Sauger - good - Sauger are doing well in the lake.  Several year classes are present and condition is good.  During our population survey, we collected fish ranging in length from 6 to 20 inches.  Thirty-five percent of the adult fish are 15 inches or more in length.  The largest sauger observed during our survey weighed 3 lbs.  Most of these fish originally came from our annual spring fry stocking program.  The spillway area has a dense concentration of sauger and offers excellent fishing.  A 14 inch minimum length limit/6 fish per day creel applies.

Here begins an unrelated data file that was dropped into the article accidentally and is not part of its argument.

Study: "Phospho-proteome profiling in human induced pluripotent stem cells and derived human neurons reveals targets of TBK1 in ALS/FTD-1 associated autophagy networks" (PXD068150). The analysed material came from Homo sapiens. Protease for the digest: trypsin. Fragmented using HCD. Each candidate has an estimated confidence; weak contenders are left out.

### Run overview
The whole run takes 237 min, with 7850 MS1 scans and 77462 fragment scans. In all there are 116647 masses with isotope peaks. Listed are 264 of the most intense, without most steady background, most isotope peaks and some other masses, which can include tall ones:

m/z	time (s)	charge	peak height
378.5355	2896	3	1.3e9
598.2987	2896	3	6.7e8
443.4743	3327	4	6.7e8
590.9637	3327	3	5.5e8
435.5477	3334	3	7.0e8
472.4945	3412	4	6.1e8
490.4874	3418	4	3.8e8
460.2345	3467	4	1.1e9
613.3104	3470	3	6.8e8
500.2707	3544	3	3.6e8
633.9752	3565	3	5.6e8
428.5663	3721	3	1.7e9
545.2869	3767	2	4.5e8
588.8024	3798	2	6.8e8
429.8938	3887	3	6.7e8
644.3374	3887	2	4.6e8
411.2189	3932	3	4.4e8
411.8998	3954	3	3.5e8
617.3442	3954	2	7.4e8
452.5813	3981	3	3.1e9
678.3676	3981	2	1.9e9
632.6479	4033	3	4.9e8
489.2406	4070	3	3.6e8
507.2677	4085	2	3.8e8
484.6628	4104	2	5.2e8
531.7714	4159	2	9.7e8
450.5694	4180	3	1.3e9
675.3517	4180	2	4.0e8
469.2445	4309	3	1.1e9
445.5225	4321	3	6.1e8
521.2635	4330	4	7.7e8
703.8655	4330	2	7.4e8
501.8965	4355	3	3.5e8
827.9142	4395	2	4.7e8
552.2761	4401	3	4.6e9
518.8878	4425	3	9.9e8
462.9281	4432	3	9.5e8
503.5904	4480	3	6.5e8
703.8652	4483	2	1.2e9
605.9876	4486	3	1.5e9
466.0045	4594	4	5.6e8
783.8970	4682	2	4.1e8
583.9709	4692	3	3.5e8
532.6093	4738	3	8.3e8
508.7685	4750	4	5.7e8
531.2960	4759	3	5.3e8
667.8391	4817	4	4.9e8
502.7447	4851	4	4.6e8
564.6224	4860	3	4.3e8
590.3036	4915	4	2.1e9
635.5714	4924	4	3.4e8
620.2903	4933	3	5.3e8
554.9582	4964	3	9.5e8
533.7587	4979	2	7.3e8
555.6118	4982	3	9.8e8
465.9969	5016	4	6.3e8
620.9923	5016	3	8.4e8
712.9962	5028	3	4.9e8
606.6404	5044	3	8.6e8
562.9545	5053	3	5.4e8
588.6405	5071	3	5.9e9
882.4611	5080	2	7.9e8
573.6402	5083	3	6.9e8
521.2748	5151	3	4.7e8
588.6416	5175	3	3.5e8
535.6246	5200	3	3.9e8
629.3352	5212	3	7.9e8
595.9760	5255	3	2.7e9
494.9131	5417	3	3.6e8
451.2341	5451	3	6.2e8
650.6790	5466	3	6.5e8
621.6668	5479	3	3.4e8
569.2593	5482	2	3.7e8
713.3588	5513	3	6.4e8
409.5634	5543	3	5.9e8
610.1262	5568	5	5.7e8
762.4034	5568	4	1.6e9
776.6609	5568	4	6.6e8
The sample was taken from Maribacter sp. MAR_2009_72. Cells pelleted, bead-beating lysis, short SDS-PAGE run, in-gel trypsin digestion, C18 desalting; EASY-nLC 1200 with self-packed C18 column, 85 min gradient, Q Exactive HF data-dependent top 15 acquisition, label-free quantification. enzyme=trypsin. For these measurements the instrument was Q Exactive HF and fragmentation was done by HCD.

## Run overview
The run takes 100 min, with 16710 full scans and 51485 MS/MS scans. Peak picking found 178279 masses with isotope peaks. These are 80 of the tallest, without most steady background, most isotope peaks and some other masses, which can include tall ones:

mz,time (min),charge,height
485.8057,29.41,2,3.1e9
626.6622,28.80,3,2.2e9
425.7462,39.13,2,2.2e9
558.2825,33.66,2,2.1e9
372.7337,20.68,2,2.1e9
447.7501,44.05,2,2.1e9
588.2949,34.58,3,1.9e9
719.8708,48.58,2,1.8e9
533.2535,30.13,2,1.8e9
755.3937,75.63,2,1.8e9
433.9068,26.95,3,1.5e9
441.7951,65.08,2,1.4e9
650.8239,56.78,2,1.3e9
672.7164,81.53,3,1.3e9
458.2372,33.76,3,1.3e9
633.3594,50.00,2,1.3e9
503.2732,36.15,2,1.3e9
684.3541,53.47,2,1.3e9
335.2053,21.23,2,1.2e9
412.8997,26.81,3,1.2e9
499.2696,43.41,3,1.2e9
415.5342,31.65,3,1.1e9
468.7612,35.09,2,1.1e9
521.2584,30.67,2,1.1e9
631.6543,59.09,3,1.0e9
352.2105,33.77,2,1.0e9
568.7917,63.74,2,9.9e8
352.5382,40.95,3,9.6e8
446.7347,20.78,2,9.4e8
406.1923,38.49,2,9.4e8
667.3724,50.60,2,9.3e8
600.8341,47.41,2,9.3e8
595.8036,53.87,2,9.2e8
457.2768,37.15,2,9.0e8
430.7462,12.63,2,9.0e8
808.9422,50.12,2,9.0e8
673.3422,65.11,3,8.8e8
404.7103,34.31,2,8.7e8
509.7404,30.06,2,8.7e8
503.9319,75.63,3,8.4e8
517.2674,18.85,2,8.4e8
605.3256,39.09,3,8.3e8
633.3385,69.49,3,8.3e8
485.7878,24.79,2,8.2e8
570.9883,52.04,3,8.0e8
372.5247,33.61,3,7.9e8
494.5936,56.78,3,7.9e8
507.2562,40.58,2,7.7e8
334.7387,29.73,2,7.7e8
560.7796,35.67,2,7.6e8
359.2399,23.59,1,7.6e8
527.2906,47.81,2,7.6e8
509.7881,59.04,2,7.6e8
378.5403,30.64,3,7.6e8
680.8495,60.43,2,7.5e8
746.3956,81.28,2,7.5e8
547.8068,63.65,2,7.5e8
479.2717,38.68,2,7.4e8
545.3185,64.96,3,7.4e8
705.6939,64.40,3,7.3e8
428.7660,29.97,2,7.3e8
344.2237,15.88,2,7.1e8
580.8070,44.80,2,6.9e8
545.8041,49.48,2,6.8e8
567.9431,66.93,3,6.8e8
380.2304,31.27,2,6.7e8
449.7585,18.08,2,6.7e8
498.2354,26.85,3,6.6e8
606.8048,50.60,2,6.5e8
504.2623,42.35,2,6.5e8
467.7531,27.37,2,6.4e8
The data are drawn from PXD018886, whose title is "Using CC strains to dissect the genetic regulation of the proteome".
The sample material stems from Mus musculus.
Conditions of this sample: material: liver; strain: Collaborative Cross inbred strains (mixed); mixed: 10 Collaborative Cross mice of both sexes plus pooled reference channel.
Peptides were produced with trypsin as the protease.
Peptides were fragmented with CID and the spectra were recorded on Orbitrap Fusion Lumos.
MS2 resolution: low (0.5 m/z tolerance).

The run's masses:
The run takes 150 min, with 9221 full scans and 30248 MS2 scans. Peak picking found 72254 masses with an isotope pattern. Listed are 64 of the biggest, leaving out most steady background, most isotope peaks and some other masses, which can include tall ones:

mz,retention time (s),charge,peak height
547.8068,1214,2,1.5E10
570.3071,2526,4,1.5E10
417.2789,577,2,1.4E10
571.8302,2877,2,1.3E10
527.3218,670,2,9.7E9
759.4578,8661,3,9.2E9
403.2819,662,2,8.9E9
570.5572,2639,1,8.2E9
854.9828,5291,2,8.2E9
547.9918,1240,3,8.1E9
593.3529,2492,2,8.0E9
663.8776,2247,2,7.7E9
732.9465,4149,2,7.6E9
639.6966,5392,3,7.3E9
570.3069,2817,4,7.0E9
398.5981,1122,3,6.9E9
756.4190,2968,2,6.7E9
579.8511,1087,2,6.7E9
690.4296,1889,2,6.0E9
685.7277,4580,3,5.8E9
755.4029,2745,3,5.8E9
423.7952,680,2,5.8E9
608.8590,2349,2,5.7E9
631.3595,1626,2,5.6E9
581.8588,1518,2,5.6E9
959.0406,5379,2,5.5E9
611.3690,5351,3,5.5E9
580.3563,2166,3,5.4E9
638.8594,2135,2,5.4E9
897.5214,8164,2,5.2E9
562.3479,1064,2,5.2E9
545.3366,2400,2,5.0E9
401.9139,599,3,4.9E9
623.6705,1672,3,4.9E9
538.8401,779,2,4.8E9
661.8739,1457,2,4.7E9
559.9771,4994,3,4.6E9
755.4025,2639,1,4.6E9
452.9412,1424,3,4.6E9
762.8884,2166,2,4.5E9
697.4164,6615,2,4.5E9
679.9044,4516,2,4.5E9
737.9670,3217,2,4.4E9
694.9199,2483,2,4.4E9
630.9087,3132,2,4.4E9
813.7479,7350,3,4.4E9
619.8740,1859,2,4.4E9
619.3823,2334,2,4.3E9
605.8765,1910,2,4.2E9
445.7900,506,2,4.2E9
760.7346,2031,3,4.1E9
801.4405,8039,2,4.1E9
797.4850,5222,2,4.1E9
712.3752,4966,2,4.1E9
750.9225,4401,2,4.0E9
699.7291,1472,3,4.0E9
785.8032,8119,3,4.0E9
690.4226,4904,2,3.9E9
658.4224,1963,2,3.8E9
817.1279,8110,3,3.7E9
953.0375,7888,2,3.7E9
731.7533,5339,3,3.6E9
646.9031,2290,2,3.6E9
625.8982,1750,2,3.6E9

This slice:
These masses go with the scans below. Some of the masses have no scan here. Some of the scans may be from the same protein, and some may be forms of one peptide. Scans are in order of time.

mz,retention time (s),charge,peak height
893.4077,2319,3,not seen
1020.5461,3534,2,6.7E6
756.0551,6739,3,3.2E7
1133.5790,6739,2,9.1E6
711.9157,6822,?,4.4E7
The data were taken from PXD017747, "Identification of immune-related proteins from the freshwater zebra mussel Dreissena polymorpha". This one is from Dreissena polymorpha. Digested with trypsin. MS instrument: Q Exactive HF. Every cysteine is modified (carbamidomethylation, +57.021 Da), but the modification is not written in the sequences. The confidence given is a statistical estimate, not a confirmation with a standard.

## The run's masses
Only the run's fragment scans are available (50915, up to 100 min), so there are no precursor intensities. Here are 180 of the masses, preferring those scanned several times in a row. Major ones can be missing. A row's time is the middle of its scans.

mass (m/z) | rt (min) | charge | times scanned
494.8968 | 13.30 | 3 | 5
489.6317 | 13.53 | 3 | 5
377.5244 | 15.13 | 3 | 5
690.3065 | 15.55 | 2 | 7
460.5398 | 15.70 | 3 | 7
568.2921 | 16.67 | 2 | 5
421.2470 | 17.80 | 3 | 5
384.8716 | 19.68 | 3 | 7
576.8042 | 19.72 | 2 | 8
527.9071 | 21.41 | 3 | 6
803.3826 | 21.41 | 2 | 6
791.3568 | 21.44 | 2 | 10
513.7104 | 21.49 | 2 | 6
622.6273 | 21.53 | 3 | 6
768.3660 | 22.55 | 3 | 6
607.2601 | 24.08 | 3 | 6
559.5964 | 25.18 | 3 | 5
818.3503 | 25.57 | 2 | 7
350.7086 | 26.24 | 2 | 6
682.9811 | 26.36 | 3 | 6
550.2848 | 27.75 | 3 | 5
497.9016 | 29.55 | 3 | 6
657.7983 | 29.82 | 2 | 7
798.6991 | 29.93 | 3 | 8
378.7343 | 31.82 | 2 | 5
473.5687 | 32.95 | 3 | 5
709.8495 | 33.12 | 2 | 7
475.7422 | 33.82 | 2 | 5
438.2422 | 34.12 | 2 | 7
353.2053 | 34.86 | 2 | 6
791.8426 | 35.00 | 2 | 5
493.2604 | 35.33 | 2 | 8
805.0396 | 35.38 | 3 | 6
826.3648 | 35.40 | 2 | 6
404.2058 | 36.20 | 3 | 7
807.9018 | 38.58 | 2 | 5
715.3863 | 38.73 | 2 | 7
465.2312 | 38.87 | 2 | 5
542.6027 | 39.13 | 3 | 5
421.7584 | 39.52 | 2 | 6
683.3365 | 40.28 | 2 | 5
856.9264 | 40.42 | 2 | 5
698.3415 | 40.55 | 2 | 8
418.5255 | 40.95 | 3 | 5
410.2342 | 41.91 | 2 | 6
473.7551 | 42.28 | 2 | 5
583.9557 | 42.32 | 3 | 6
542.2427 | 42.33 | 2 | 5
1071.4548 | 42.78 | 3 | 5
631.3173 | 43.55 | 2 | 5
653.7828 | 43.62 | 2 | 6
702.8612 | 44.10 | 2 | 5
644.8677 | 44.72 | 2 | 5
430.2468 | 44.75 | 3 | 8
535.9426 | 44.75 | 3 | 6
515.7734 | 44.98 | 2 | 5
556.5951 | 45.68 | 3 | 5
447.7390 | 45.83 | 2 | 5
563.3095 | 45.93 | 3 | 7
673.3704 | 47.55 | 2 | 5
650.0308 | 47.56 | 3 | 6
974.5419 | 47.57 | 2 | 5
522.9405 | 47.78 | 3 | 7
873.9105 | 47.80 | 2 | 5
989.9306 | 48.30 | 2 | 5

Bluegill – good to very good - Due to the past high water years, the bluegill population has experienced a substantial increase in numbers as well as a better population structure.  During our current population survey, two hundred and twenty fish were collected per hour compared to a past average of 59.  At present, forty-nine percent of the adult fish are 6 inches or more in length, which is a substantial gain from the past 4 years where the average was 34%.  The majority of bluegill range in length from 4.7 to 7.1 inches, with a substantial number of fish just at or slightly below 7 inches.  Bluegill condition remains good, and spring fishing should be better in 2010.